Originally Posted by agi93
When you put it that way, that philosophy does seem to remind me of Windows a lot. It doesn't seem right in open source.
I don't quite get this. AFIAC, Ubuntu is much more Windows-like than Slack.
Variety is not a Windows thing (nor it is a Ubuntu thing, but that is Ubuntu's choice; that choice is consistent with their mission and that's okay).
Slack opens doors; Windows closes them and dares you to open them.
I have Ubuntu boxes and Slackware boxes (I have also used Debian, which I really like, CentOS, and several other distros). I much prefer Slackware.
Windows (and Ubuntu) provides one or at most two apps per task. Slackware gives me choices.
Windows offers one interface which allows me to change the colors sort of. Slackware offers six, each one of them configurable to my taste (I prefer Fluxbox).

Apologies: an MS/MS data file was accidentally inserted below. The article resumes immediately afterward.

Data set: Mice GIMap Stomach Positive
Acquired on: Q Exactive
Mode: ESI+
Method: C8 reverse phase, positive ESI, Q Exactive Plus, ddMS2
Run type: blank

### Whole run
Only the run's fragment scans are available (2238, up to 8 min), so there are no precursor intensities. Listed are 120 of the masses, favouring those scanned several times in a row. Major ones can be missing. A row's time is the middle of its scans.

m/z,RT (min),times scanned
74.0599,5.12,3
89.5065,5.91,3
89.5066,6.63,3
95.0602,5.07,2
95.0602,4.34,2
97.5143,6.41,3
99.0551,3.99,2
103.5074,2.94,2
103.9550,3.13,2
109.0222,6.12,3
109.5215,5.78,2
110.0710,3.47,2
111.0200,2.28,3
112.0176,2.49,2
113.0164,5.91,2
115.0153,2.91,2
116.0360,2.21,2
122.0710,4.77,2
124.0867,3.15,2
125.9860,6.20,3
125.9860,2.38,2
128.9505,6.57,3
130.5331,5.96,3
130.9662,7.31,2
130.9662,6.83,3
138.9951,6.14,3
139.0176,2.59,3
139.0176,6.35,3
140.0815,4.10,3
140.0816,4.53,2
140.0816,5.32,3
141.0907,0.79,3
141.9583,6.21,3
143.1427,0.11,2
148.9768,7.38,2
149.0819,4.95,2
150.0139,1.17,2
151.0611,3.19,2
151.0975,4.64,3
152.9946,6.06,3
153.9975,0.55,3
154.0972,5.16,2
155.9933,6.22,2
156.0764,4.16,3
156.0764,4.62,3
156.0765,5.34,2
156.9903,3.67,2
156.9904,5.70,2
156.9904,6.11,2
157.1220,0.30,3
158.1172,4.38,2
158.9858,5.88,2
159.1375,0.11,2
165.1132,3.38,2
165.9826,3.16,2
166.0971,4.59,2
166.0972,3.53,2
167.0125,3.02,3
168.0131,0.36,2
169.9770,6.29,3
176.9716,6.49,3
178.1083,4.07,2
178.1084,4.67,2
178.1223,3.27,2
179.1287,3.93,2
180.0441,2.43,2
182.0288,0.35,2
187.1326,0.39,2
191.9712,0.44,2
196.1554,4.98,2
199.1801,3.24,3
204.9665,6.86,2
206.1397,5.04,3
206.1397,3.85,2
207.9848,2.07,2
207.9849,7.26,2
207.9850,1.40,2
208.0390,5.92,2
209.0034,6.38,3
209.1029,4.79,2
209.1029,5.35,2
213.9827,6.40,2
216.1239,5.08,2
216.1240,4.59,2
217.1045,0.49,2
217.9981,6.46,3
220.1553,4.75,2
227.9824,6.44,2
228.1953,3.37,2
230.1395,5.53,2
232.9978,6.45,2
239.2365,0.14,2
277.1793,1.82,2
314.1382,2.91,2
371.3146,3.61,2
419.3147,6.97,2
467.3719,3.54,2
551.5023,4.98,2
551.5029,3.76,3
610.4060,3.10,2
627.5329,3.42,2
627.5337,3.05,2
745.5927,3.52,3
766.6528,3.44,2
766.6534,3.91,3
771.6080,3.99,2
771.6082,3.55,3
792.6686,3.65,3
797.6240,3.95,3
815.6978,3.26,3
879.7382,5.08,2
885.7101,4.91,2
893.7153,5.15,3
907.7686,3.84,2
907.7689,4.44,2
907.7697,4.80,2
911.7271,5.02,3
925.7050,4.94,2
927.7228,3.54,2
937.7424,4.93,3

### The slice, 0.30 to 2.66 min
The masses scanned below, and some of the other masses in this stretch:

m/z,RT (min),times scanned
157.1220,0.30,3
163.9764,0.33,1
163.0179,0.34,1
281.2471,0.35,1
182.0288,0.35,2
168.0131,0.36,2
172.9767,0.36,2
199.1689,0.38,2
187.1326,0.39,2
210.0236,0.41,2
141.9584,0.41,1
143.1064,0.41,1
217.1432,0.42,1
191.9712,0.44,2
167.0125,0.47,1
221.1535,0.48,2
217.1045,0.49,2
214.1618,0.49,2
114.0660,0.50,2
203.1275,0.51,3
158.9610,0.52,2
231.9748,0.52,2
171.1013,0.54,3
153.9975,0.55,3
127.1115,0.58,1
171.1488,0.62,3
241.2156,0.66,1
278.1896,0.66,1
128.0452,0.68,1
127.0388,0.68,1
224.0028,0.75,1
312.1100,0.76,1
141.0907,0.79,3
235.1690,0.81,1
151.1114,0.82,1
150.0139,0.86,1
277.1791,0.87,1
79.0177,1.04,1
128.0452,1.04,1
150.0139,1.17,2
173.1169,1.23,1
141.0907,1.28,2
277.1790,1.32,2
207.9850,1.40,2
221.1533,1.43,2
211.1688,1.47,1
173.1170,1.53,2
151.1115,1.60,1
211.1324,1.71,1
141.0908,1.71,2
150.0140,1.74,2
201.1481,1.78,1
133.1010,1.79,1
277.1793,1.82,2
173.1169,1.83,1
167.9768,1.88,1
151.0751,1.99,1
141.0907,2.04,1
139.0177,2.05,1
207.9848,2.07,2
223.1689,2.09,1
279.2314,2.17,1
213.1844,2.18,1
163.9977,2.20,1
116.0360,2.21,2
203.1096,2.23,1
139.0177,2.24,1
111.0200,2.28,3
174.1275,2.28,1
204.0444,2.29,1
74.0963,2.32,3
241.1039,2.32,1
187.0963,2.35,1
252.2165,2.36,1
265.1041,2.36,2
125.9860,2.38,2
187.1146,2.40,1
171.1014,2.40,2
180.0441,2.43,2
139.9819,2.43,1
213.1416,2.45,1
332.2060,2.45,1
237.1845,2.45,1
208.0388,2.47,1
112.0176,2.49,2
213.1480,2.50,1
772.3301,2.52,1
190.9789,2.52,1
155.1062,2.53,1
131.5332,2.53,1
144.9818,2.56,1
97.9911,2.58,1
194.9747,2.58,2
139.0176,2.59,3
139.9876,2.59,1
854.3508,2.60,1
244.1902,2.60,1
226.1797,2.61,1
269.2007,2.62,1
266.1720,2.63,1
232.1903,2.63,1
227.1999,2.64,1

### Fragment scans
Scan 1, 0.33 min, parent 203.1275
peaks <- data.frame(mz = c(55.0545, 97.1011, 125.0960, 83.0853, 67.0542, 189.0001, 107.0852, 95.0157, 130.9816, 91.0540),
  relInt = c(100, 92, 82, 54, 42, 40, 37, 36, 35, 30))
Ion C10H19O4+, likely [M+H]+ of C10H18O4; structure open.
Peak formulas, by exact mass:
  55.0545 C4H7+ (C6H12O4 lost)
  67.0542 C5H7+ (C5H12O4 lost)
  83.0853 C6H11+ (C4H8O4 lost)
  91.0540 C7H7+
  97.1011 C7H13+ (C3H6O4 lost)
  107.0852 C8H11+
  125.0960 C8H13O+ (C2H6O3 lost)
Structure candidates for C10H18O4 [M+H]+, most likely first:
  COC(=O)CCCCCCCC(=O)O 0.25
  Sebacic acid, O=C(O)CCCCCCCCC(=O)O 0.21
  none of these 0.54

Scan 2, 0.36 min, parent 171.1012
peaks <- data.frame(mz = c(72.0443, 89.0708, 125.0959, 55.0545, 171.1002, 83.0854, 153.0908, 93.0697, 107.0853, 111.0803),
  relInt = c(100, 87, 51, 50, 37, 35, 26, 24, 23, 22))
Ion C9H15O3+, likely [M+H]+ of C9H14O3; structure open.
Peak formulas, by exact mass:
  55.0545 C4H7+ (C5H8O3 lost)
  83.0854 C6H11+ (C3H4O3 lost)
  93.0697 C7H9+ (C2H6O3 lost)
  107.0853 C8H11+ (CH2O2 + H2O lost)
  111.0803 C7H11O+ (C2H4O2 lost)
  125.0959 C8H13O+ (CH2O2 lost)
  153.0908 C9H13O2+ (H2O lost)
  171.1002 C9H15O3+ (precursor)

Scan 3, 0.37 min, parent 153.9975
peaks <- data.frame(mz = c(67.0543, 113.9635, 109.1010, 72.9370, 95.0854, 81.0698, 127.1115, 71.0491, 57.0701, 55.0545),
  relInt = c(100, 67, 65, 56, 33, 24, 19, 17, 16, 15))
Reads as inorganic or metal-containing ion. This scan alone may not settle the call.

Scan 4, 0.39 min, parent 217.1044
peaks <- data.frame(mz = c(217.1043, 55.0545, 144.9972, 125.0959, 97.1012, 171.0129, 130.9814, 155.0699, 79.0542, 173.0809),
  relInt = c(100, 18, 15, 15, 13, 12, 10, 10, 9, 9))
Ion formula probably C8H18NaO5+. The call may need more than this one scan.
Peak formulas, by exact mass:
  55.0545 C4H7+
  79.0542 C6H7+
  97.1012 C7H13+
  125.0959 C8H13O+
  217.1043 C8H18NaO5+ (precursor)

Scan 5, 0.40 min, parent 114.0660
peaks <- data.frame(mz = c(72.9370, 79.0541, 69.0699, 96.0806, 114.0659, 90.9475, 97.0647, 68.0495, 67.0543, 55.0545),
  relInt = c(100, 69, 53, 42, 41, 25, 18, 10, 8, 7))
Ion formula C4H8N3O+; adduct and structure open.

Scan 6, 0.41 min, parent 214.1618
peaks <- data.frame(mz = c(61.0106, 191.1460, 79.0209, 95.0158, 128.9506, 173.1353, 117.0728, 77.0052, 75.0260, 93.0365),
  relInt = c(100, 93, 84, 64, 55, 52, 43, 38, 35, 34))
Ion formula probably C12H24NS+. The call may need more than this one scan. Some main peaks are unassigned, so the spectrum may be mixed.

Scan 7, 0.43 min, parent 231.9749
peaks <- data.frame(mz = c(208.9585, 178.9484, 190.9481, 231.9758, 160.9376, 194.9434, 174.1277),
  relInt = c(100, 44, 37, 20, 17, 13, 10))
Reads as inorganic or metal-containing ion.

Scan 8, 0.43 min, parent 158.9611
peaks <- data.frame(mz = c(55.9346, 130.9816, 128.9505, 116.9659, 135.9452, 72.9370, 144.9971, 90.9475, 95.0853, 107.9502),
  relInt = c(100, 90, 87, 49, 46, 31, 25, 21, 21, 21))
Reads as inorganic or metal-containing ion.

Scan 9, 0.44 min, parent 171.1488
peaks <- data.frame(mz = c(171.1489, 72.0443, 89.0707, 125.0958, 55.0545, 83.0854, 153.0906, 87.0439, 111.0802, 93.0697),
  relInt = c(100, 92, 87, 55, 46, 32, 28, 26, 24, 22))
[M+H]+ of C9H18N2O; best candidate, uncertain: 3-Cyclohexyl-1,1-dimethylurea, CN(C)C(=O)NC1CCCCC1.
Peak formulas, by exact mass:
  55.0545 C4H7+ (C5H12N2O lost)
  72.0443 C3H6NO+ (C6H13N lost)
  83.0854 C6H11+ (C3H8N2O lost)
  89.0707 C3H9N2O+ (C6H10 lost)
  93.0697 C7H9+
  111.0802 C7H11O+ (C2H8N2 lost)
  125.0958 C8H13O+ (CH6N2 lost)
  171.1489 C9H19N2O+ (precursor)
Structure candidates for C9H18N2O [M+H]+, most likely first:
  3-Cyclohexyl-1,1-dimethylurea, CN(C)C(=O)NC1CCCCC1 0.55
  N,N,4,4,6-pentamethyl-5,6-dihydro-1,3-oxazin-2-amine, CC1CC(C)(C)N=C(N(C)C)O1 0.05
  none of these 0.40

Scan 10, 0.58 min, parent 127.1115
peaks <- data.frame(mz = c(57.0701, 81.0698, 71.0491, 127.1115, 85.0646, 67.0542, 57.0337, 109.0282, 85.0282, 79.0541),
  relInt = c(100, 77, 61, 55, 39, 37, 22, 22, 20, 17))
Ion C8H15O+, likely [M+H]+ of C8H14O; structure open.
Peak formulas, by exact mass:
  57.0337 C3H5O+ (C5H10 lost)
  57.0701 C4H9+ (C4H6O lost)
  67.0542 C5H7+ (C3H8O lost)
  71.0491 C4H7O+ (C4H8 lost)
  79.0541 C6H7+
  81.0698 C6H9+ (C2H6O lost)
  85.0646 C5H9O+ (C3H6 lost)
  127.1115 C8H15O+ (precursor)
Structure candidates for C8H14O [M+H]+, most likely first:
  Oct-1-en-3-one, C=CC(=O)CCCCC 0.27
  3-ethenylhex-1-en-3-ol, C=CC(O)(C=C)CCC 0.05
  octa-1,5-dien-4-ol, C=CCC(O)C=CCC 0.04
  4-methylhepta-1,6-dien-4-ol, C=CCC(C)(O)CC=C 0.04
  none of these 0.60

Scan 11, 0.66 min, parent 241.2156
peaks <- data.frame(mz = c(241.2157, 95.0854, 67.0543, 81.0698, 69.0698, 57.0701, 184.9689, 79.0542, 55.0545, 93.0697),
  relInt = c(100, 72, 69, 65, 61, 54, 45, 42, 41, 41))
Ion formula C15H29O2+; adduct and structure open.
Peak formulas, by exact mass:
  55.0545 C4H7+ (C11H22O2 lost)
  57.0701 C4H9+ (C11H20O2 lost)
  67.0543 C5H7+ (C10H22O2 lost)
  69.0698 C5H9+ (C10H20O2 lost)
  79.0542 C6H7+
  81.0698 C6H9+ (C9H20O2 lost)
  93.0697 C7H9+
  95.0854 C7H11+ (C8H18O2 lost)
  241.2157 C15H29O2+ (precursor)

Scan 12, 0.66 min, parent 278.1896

Windows offers Notepad, perhaps the lamest text editor ever; it makes DOSEDIT look good (if you do Windows and want a good text editor, get the Semware editor--Semware is the only program I miss from my Windows days). Slackware offers you several.
Windows offers you Windows Media Player; you have to go out and find the others. Slackware offers you umpty-ump media players (no, I am not a big fan of Gxine, but I do like Xine and XMMS, though I find VLC more versatile).
Furthermore, Slackware does not include Pulseaudio. (I have never experienced on any Slackware box the audio issues I run into daily on Ubuntu.)
Ubuntu offers me gedit, of which I can say that it's better than Notepad. Slackware offers me severak text editors, all of them equal to or better than gedit.
Just as I have several different Philips screwdrivers with tips of different thicknesses, angles, and sizes for different but similar screws, my Slackware box gives me sets of tools for different but similar tasks.
There is nothing redundant about about having multiple tools for multiple tasks in one's toolkit.
Redundancy is having the same tool over and over again.